Novell plans to launch at BrainShare 2003 this week the open beta of NetWare 6.5 and update attendees about its Liberty Identity Provider for eDirectory and exteNd 5 Web services platform. The company is expected to announce not only the open-beta availability of NetWare 6.5, code-named Nakoma, but its slated release date of June, sources said. Also, Novell adopts Linux as NetWare migration path.
Novell NetWare 6.5 In Open Beta
2003-04-15 Novell and Ximian 14 Comments
Being an open source avocate, I am however quite impressed by the quality of Novell operating systems. We are 100% Novel & Linux here, so I am looking forward to merge all the servers and have only 1 OS to maintain!
Having stuffed around with Novell Netware, the one thing I could see, if they wanted to, is adopt a “Linux Base”, similar to FreeBSD’s base of around 200MB, then Novell builds onto of the base a good management tool, port their eDirectory software across and generally speaking turn it into the little battler with a opensource core and a value added layer.
In the second article it mentioned a Java based Groupwise client. HINT HINT LOTUS WAKE UP PORT TO *NIX! I hope they heard it through the metres of red tape IBM rap them in. Have you ever tried to get in contact with any one at lotus? no wonder most people can’t be bothered even contacting them.
That they didn’t do this sooner. I guess they wanted to go out with a bang!
Actually, you can already install eDirectory on Linux…
The whole philosophy of Novell has been open, interoperable network architectures. All the way to the clients.
With NetWare and eDirectory you can consolidate Unix, Linux, Windows NT domains and Win2000 Active Directrories under one, centraly manageable yet distributed umbrella. Not only is this possible because of eDirectory, which will include all this stuff as objects (of various type, depending on the source), but also because NetWare deals so well with Unix and network protocols of all kinds.
Novell’s phylosophy was always to allow the customer to chose the best tool for the job (Unix, WinNT, OS/2, IBM AS/400, NetWare, Mac) while helping to administer a heterogeneous network. No lock-in.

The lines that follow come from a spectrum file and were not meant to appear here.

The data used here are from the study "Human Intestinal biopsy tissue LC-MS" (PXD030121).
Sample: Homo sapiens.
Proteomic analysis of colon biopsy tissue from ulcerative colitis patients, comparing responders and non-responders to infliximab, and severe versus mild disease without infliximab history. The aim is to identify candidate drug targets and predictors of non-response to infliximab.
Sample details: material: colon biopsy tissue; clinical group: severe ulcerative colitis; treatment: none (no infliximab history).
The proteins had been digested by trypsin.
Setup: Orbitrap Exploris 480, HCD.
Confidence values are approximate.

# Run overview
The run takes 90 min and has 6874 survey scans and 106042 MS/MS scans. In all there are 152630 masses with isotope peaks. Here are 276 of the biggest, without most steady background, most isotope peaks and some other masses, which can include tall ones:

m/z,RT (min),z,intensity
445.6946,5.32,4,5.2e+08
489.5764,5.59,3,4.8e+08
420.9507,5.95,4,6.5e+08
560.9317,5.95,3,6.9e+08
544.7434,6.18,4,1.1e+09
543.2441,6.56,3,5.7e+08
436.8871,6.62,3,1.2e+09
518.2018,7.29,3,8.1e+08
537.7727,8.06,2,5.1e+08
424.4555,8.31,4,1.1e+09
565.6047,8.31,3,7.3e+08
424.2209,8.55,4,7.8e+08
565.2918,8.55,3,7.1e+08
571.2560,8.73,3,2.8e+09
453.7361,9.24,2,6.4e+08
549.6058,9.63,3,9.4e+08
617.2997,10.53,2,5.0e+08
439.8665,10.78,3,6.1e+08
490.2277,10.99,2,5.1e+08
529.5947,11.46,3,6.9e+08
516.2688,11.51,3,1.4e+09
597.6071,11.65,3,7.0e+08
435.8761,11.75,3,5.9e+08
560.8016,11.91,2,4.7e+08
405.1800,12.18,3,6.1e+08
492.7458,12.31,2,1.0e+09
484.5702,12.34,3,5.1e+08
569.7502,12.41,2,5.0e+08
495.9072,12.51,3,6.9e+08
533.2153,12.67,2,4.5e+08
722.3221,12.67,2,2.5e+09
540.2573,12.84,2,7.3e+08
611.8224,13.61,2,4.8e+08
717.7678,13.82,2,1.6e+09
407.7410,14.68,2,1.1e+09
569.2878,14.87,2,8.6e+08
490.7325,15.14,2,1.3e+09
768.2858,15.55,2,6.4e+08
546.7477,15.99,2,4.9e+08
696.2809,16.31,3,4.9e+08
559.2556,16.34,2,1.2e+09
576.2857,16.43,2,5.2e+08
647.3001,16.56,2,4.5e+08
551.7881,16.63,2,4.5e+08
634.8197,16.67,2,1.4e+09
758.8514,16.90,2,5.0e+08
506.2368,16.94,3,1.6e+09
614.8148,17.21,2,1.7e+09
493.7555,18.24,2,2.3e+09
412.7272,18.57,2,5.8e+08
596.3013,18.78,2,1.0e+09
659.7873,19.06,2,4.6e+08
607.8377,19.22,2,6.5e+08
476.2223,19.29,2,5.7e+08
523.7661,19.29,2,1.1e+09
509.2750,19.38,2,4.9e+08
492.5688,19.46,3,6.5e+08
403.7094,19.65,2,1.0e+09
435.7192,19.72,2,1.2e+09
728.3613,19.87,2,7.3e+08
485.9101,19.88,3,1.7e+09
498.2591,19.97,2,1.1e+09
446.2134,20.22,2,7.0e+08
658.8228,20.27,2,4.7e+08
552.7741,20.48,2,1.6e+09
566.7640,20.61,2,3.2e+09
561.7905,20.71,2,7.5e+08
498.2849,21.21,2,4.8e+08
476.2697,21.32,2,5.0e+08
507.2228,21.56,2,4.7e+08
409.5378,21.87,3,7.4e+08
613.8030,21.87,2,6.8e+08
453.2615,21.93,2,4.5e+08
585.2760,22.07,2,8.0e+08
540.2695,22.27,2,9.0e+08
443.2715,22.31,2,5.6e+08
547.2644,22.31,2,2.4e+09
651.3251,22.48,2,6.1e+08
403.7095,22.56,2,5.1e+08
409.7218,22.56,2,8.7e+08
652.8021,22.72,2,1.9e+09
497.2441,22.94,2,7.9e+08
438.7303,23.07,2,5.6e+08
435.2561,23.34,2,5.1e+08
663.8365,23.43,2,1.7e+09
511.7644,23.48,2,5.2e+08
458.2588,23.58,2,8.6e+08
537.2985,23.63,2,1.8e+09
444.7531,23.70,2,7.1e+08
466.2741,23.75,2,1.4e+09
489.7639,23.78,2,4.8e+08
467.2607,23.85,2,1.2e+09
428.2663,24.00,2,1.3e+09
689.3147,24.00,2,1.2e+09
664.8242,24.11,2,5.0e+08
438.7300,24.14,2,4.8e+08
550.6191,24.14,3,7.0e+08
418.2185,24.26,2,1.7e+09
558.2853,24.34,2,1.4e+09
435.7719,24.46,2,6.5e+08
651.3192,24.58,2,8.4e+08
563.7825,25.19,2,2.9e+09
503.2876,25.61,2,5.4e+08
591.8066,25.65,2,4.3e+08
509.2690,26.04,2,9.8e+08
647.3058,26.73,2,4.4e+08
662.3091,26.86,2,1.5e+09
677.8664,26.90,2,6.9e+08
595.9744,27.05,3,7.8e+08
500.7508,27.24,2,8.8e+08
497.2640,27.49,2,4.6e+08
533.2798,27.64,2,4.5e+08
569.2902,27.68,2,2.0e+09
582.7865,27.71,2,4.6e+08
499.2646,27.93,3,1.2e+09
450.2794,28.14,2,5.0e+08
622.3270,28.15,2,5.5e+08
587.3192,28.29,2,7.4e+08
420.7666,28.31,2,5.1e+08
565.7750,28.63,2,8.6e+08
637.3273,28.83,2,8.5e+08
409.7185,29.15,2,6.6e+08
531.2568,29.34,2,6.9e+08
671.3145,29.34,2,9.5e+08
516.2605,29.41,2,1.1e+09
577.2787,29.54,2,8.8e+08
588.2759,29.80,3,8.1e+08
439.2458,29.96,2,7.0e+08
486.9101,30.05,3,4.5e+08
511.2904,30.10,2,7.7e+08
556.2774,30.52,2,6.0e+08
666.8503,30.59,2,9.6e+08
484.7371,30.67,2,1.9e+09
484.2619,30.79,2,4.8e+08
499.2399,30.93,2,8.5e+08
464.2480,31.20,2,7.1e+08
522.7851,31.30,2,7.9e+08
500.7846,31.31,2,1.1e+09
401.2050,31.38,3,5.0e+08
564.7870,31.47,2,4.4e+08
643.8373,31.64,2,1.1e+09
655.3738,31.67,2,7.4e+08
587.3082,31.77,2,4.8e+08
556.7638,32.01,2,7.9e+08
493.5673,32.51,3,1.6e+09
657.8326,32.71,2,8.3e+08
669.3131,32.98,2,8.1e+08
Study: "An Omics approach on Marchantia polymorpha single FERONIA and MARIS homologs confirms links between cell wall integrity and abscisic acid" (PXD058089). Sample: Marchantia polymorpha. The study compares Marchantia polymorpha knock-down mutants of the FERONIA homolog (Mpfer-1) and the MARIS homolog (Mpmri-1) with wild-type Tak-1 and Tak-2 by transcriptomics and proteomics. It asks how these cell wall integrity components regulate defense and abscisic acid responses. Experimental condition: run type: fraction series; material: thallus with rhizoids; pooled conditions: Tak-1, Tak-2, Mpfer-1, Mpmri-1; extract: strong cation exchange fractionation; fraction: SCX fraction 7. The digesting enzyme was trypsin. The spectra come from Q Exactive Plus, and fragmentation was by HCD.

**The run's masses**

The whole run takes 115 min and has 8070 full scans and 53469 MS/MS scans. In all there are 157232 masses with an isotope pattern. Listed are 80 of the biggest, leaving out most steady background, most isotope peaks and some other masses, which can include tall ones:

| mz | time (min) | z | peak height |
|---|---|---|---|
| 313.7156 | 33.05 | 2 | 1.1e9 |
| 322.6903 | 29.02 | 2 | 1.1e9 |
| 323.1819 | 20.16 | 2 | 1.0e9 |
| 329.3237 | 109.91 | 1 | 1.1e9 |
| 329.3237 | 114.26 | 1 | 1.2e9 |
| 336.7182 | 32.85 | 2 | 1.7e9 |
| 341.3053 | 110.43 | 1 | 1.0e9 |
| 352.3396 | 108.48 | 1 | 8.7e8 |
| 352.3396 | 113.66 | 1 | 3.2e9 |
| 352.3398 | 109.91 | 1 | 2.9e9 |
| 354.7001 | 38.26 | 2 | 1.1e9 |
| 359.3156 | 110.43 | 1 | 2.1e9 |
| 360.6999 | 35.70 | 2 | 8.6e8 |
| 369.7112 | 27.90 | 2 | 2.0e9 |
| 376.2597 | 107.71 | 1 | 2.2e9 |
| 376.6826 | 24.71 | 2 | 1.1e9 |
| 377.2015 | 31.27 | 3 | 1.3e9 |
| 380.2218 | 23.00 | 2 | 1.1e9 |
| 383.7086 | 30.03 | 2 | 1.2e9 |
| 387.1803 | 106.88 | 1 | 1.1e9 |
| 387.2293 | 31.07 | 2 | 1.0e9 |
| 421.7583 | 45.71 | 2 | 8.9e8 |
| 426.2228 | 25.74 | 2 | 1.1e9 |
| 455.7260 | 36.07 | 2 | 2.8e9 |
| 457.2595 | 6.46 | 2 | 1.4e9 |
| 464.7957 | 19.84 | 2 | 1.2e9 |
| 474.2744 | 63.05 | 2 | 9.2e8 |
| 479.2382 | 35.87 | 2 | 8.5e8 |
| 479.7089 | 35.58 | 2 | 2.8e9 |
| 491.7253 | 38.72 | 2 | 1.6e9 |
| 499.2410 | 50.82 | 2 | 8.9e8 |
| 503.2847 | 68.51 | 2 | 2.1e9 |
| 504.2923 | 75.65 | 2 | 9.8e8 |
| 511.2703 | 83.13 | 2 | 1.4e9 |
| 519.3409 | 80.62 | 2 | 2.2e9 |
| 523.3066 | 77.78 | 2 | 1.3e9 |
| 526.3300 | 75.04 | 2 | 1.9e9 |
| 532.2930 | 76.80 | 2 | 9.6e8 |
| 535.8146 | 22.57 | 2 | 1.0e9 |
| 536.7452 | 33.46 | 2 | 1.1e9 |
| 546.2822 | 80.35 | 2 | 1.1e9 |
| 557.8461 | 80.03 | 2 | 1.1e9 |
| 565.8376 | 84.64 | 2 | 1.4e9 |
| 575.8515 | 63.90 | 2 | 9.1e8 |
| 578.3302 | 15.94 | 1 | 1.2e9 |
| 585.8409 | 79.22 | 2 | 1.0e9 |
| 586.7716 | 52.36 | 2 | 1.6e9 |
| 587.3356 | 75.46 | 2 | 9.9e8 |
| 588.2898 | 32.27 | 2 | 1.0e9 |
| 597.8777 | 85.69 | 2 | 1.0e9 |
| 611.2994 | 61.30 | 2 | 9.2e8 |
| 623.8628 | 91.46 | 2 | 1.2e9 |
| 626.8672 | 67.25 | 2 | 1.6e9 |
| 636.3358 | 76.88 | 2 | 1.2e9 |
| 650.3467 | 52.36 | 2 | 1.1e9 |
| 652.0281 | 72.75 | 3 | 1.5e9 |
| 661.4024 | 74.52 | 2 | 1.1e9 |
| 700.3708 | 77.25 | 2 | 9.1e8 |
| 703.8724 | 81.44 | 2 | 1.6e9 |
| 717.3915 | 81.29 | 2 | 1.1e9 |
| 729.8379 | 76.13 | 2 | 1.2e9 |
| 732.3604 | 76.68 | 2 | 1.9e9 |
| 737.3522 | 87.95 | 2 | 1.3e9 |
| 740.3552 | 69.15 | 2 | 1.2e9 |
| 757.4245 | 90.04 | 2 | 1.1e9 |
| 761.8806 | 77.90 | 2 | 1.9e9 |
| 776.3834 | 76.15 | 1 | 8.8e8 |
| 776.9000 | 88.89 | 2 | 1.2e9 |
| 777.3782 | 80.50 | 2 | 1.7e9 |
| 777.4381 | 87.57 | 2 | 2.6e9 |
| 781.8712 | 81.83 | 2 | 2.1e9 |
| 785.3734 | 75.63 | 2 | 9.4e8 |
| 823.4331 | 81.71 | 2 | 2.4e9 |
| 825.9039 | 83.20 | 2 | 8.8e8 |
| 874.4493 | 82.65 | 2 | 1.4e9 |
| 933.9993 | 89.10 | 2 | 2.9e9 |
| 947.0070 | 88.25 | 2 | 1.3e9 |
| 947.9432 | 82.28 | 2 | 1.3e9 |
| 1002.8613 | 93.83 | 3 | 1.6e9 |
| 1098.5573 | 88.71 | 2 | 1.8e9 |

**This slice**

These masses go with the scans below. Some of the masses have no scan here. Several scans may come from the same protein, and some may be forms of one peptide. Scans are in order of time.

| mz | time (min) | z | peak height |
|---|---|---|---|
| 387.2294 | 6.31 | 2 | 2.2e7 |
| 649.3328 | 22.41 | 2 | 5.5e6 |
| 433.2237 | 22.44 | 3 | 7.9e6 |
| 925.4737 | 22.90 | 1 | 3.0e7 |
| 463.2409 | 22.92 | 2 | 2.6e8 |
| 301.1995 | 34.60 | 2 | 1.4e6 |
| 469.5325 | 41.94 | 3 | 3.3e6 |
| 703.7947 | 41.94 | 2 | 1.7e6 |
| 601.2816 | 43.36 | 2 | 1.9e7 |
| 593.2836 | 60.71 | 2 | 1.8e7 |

I seriously hope they fix the speed of their netware clients. I’d rather use Linux over Novell any day. Sorry, I just can’t stand Novell.
…pioneers of the 64MB (real RAM at that) footprinted client.
Not to mention, it’s 2003 and they STILL support IPX. Time to get with the times, to hell with the ludites still running IPX.
Before writing drivers for chips, I was a net admin. In 1999, with a 400MHz Pentium II, a Novell Netware server with 160MB/s SCSI channels could saturate a 100Mbit/s connection. NT couldn’t. Linux couldn’t. Same box. I know Linux still can’t, but I am guessing that NT has improved somewhat with better processors (NT has a very nice IO architecture).
Linux works very reliably, but its free, and you don’t get alot fast code on it (or in it, as the case may be). And don’t let this positive linux comment spill over to having anything to do with Linux desktop…
like secure (unbreakable, actually) authentication, application delivery, encrypted communication, SNMP, advanced autoreconnect… Of course, you probably don’t need all the features, so you can optimize the client during installation. The good news is, you can automate this preconfigured installation. check this out:
not only the second page, the whole article is very informative and well written:
I was a net admin. In 1999, with a 400MHz Pentium II, a Novell Netware server with 160MB/s SCSI channels could saturate a 100Mbit/s connection. NT couldn’t. Linux couldn’t. Same box.
Eh? I doubt /any/ of those operating systems would have trouble saturating a poxy 100Mbits link on that hardware. I know for a fact that neither NT nor Linux did in 1999.
A Gbit connection. maybe? But a 100Mbit connection? *laff*
i dont know about now, but i do know that in 1999 novell was by far the fastest file and print server OS for the small to medium business.
as for saturating a 100mbit link… well that one depends upon alot of other factors, but nt servers at the time definately felt ALOT slower than novell servers from an end user perspective. i dont know if it was due to the scsi drivers or the nic drivers or what, but the perceived speed difference was noticeable. nowdays im not sure it matters as much given the power of modern hardware and improvements with modern drivers. i know of an 800 mhz 2k server that can saturate 3 100mbit clients (server has a gigabit card, tested through a dell managed switch with gigabit and 100mbit ports, we only had 3 machines to use as clients at the time we tested it. by saturate we mean measured throughput at >= 10MB/s throughout the entire test)
I don’t know about anyone else, but as far I’m concerned I would throw NT out the window (pun intended) and use Netware as the backend for all my storage infrastructure: 32 nodes in a cluster (windows 2 nodes); 32 processors support out of the box, Multipathing built in to the OS ( the only other OS i know is VMS), strong SAN storage features built in, support for ISCSI, snapshots, etc. The main thing is W2K is lousy at cluster support, to add a disk resource one must bring down at some point both nodes. In netware you just mount the volume… I don’t understand why more people don’t see that NW is superior in many ways to other OSes